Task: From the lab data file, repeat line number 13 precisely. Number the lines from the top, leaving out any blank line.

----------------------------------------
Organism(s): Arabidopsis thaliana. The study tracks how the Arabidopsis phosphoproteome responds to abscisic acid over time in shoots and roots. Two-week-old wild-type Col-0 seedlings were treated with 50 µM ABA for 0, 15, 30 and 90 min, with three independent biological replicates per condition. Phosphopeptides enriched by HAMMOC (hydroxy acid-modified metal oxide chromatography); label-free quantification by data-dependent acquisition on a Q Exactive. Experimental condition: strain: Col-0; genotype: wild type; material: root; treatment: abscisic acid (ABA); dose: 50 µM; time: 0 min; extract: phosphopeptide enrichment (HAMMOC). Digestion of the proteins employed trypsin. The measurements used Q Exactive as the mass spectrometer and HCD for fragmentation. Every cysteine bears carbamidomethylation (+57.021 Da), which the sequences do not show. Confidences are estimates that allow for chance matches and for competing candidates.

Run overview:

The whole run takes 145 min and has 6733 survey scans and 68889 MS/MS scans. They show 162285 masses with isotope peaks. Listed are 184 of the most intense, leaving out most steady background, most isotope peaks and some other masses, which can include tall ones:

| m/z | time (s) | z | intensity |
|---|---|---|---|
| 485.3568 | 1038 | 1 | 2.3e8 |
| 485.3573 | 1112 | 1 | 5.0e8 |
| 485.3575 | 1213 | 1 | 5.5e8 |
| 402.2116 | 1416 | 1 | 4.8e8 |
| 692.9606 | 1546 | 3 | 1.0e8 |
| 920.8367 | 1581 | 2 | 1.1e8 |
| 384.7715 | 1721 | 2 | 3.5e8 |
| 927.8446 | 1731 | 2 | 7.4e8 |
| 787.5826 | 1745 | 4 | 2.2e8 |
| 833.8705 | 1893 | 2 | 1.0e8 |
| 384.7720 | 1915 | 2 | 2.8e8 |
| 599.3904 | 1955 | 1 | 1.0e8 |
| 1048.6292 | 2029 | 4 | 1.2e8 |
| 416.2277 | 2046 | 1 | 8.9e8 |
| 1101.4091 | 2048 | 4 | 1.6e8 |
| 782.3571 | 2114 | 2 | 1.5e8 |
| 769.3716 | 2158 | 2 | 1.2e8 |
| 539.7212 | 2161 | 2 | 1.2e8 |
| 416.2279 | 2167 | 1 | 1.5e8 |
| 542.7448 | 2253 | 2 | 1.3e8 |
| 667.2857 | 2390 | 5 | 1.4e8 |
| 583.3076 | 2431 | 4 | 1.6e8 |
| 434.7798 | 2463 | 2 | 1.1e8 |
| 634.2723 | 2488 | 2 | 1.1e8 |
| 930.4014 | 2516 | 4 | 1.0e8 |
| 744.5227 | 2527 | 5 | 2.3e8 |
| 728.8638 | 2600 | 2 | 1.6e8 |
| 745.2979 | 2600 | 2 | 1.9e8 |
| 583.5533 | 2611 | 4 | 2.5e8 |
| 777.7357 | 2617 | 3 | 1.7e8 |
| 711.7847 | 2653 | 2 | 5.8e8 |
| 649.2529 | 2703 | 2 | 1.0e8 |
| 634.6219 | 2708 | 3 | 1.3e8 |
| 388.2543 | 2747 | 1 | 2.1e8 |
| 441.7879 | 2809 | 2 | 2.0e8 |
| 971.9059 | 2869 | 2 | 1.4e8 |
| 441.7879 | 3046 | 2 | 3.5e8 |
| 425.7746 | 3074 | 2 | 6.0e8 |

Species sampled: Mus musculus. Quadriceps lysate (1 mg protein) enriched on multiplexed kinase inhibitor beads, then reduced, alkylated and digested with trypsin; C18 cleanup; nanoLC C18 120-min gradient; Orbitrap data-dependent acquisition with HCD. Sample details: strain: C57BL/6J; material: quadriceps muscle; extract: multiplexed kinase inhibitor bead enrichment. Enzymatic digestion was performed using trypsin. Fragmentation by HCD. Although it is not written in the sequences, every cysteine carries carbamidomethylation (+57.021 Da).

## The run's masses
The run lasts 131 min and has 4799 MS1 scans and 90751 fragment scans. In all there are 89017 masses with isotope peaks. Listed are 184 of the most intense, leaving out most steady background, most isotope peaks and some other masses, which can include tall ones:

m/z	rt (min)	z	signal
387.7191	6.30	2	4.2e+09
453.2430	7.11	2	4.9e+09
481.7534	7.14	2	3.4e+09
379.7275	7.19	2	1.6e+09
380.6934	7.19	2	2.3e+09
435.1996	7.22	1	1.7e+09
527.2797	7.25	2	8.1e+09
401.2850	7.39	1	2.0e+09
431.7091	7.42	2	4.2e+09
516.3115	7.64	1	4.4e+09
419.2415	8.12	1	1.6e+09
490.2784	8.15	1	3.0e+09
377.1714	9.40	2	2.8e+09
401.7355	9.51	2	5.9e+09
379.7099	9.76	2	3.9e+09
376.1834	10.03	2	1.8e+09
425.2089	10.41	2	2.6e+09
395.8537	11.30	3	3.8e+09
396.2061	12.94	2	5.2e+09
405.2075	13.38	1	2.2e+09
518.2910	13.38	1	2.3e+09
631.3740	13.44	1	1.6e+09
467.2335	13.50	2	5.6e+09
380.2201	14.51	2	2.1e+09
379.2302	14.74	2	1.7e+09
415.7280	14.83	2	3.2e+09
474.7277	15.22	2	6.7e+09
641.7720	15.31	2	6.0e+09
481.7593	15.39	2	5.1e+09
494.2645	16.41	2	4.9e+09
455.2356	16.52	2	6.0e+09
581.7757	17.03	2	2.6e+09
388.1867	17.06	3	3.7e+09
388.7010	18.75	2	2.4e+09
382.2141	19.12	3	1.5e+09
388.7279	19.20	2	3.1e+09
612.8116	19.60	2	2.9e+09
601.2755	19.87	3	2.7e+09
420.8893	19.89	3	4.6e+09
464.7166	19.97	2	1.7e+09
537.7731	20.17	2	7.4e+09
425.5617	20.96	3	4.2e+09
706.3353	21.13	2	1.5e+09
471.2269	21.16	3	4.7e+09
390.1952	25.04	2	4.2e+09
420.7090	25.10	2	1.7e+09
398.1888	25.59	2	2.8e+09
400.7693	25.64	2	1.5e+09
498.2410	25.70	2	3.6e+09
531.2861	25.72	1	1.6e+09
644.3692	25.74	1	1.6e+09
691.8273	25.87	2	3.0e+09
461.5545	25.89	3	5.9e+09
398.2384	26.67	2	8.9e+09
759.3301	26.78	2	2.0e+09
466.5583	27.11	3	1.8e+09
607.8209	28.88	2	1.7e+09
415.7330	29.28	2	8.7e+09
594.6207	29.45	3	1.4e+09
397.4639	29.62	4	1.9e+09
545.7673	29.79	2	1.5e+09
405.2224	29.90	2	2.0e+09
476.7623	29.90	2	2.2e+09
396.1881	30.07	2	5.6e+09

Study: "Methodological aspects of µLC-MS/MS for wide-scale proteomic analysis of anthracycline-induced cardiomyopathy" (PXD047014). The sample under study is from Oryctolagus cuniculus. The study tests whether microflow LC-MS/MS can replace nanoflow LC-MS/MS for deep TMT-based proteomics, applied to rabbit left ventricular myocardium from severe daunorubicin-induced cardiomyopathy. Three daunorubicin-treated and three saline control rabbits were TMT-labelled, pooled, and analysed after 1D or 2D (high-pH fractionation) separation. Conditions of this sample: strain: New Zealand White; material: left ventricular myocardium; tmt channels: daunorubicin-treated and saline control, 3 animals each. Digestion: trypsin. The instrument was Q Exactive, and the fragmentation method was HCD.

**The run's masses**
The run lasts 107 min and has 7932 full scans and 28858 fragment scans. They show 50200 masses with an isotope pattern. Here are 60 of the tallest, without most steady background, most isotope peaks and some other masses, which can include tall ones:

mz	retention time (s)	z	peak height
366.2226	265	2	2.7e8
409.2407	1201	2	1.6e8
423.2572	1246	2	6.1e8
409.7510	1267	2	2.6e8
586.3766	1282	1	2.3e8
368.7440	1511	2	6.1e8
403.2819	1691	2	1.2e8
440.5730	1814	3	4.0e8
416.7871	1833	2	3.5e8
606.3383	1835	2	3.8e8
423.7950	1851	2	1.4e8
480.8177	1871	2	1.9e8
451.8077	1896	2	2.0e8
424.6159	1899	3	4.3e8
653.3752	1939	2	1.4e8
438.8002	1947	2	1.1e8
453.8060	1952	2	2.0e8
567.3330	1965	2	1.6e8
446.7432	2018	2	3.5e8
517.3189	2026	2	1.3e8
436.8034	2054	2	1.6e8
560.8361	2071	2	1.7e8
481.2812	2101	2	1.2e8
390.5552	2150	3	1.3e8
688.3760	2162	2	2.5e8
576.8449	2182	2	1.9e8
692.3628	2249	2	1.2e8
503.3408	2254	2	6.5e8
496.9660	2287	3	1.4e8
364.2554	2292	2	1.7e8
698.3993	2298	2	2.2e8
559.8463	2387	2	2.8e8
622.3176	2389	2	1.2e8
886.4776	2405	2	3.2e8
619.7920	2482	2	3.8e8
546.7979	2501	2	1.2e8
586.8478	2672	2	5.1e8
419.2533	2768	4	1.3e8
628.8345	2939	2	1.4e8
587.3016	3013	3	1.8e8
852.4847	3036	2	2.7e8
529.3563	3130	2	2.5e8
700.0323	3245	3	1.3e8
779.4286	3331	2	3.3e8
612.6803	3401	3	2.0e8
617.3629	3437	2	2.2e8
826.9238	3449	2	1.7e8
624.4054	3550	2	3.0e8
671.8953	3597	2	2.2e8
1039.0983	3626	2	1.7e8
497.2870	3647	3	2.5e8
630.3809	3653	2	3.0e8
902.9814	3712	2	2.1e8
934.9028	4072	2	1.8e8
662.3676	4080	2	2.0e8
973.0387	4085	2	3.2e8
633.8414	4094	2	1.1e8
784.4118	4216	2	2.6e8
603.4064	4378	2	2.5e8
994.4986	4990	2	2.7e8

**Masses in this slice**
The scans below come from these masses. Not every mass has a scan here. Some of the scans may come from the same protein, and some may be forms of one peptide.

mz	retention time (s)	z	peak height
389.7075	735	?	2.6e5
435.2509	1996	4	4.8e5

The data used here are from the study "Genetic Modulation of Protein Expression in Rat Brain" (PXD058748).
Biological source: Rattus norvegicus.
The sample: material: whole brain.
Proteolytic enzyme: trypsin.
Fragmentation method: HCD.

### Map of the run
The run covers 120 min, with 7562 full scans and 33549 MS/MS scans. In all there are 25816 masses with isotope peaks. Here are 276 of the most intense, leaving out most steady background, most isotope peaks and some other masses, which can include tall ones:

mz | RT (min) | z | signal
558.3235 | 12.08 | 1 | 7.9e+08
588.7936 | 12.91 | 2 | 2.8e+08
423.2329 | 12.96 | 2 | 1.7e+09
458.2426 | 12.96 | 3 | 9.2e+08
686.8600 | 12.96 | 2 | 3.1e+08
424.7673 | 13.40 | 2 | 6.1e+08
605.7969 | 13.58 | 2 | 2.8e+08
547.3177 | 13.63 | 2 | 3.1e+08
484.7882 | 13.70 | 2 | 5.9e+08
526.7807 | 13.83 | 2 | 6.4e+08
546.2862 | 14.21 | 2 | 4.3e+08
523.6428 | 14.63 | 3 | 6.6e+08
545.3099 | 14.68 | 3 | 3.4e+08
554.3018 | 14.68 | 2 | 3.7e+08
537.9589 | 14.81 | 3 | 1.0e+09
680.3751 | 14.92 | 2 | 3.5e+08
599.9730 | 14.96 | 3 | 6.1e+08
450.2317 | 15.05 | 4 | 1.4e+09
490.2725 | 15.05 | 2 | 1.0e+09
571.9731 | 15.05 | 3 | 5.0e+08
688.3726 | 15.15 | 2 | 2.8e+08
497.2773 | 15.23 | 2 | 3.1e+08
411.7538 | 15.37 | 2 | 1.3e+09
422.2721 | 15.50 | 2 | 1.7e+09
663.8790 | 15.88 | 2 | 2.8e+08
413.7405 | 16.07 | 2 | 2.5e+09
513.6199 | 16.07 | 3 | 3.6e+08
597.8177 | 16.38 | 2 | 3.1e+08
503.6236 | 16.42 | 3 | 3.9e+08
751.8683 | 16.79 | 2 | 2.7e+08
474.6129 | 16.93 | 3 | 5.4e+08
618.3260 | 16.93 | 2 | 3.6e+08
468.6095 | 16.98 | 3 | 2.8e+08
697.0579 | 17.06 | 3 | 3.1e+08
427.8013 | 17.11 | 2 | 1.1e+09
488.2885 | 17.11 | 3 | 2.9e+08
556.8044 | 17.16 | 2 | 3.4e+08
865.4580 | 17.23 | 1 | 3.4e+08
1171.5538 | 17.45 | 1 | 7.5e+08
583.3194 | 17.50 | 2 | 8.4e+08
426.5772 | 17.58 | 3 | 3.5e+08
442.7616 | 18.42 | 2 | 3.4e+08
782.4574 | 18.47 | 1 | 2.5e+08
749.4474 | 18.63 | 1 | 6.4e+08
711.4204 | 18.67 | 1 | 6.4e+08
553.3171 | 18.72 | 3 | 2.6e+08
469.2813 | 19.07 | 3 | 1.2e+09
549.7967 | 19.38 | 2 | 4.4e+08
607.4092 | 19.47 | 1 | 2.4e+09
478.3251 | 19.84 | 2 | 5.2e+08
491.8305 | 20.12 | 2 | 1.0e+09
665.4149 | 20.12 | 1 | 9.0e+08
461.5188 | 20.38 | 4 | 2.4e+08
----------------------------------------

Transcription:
| 927.8446 | 1731 | 2 | 7.4e8 |